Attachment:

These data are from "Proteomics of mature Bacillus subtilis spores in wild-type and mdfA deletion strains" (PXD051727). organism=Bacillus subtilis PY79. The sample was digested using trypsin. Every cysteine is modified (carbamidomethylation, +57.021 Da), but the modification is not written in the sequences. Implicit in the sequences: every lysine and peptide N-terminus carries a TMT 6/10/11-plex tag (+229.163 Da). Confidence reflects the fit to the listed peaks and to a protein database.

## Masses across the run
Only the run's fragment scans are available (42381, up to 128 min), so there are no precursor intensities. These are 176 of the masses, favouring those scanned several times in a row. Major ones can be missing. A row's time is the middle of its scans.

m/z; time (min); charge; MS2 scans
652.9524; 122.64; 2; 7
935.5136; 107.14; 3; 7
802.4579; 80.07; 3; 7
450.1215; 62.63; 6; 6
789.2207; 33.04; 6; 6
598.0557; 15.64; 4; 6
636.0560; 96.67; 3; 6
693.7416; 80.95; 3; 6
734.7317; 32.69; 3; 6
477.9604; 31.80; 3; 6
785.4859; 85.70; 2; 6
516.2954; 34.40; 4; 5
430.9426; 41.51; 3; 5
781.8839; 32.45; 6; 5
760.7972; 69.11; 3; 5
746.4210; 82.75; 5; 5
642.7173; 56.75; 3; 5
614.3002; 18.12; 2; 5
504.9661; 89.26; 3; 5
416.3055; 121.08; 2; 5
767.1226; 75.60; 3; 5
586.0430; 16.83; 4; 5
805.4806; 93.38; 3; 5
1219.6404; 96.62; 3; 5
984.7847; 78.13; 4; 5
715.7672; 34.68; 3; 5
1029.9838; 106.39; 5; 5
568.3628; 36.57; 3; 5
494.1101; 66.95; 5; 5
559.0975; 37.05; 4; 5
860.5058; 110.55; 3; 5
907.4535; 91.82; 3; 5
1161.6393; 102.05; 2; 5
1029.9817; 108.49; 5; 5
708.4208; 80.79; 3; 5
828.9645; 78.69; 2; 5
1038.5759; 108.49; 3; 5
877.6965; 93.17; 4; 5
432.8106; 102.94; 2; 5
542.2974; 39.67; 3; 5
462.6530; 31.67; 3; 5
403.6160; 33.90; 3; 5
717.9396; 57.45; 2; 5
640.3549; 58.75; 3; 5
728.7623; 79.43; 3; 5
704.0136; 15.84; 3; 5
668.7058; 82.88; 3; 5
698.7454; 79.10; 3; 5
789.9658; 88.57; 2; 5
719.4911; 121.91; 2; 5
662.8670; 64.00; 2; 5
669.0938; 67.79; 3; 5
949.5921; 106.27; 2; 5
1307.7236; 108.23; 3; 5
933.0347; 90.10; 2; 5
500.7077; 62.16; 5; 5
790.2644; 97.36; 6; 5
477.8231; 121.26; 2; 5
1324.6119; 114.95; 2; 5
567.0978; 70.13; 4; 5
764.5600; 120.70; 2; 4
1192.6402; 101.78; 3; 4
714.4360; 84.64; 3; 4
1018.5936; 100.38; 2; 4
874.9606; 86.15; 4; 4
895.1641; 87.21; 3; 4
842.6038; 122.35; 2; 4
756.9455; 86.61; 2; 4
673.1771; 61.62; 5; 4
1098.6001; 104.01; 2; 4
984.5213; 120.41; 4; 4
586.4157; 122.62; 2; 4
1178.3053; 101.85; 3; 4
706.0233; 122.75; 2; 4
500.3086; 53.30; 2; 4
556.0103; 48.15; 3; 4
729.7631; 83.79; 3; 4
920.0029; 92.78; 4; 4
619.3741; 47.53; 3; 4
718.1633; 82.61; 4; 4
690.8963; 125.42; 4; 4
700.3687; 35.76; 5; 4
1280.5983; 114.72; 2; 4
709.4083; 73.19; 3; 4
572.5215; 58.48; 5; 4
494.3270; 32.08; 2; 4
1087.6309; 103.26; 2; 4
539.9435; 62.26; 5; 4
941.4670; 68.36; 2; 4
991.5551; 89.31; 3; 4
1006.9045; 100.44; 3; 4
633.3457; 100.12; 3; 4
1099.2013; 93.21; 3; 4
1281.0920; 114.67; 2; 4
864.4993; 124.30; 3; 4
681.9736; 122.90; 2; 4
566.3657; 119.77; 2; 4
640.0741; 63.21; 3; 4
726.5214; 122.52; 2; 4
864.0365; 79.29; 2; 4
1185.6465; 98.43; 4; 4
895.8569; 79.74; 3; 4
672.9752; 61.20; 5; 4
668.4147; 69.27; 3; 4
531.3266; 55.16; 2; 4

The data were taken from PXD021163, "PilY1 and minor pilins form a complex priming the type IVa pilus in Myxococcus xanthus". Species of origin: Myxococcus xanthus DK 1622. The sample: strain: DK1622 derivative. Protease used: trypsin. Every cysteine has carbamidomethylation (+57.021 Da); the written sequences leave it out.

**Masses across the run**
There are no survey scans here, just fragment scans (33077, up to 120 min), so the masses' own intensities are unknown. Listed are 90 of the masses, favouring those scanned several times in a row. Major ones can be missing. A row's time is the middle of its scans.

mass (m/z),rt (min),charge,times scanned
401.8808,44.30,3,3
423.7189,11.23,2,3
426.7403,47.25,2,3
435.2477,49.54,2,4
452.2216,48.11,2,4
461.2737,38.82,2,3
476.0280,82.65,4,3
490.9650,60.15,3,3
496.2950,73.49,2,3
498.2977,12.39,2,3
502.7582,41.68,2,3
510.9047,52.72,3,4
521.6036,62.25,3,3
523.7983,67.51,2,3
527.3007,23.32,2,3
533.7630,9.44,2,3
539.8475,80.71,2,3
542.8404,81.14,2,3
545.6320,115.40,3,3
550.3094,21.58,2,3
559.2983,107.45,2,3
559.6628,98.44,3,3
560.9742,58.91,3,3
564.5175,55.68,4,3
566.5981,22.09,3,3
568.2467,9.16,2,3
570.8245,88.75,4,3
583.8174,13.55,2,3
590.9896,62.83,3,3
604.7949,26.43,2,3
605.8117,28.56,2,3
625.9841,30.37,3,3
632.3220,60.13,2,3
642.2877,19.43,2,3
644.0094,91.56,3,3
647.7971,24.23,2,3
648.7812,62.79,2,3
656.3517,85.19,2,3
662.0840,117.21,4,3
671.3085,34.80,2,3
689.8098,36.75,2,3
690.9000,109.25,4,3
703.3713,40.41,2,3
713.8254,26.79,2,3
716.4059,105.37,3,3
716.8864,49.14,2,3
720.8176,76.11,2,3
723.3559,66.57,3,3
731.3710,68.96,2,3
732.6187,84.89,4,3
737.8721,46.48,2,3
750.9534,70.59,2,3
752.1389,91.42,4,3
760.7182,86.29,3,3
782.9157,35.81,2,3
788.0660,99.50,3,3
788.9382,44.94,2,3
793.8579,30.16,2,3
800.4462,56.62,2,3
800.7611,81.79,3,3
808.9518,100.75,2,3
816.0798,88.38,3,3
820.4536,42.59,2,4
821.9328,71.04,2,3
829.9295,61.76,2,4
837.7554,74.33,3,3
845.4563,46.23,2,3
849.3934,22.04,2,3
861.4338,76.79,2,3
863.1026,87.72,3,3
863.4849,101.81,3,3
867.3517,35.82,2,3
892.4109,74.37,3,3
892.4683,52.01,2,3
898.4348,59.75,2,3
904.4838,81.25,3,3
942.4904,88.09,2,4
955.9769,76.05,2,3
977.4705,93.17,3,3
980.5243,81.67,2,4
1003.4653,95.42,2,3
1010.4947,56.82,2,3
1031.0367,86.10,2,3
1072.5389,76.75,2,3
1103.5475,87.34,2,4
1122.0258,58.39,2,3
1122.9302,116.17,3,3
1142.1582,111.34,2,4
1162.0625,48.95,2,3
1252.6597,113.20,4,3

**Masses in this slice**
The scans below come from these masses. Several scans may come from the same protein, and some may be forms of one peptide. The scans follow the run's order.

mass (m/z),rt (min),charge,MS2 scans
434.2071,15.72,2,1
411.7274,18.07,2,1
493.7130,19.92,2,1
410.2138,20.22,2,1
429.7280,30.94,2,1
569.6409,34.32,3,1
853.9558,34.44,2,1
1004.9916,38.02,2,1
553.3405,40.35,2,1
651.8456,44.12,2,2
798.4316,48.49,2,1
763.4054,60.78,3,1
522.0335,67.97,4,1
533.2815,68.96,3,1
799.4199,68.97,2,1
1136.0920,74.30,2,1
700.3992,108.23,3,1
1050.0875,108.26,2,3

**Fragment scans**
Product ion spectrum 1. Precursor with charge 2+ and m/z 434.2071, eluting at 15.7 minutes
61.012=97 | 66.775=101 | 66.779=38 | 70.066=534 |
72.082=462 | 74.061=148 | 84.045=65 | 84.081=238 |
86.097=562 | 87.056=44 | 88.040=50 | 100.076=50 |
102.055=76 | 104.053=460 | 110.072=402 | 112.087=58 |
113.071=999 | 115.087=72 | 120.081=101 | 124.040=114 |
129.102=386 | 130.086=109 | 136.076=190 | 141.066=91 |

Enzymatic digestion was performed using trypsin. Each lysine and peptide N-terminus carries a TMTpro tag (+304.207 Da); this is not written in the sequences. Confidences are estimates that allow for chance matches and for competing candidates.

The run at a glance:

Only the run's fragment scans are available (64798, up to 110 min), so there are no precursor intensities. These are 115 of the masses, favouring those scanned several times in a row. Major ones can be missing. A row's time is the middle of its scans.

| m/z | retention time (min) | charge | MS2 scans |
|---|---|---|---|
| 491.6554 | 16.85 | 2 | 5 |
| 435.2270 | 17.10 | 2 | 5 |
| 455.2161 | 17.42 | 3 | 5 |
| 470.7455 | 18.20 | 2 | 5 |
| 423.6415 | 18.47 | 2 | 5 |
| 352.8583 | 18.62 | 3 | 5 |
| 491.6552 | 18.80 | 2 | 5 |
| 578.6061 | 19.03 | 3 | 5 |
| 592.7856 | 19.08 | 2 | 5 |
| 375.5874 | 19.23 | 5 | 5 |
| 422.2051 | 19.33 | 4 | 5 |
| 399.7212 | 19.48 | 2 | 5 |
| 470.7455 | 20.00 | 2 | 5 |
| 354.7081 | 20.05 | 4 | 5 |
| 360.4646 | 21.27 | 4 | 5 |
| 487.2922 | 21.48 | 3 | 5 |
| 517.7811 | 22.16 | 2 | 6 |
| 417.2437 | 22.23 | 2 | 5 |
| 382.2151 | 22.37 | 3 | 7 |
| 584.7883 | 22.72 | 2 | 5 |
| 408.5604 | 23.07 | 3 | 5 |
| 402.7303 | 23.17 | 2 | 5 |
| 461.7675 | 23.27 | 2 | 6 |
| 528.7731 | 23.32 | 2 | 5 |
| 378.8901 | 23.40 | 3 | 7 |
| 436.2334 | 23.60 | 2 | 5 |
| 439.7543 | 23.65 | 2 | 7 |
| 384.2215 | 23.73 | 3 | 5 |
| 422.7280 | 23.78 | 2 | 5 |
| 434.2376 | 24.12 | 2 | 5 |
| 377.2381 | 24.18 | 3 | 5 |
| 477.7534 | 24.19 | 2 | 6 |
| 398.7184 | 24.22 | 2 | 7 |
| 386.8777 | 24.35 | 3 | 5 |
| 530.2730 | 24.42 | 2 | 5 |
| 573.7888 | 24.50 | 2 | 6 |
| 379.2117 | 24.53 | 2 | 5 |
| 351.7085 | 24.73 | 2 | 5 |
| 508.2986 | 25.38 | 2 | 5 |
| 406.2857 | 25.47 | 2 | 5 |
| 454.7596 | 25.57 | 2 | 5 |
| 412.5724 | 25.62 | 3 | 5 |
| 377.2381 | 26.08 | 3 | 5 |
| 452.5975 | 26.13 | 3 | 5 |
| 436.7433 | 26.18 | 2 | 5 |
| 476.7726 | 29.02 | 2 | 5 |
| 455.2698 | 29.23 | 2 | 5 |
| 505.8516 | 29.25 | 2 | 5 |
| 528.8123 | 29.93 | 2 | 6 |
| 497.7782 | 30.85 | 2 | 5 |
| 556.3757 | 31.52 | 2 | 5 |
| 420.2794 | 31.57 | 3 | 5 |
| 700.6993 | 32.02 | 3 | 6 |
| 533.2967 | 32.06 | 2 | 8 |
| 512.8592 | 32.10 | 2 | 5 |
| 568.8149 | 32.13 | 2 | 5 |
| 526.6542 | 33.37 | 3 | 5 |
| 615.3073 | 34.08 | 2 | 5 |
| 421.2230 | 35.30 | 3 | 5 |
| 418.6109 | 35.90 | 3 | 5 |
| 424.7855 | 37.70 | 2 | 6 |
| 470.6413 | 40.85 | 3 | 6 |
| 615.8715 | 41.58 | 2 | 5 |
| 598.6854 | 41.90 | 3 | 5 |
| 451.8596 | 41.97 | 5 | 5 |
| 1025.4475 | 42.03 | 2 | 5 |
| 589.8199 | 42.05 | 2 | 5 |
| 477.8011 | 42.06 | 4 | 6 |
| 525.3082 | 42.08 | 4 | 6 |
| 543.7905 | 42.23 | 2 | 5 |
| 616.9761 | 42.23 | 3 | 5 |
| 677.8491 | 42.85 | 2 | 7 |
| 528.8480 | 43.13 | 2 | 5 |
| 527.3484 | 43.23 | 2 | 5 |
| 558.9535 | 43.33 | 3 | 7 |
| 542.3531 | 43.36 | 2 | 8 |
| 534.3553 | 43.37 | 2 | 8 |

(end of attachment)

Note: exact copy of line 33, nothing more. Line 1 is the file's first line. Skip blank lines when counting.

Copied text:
494.1101; 66.95; 5; 5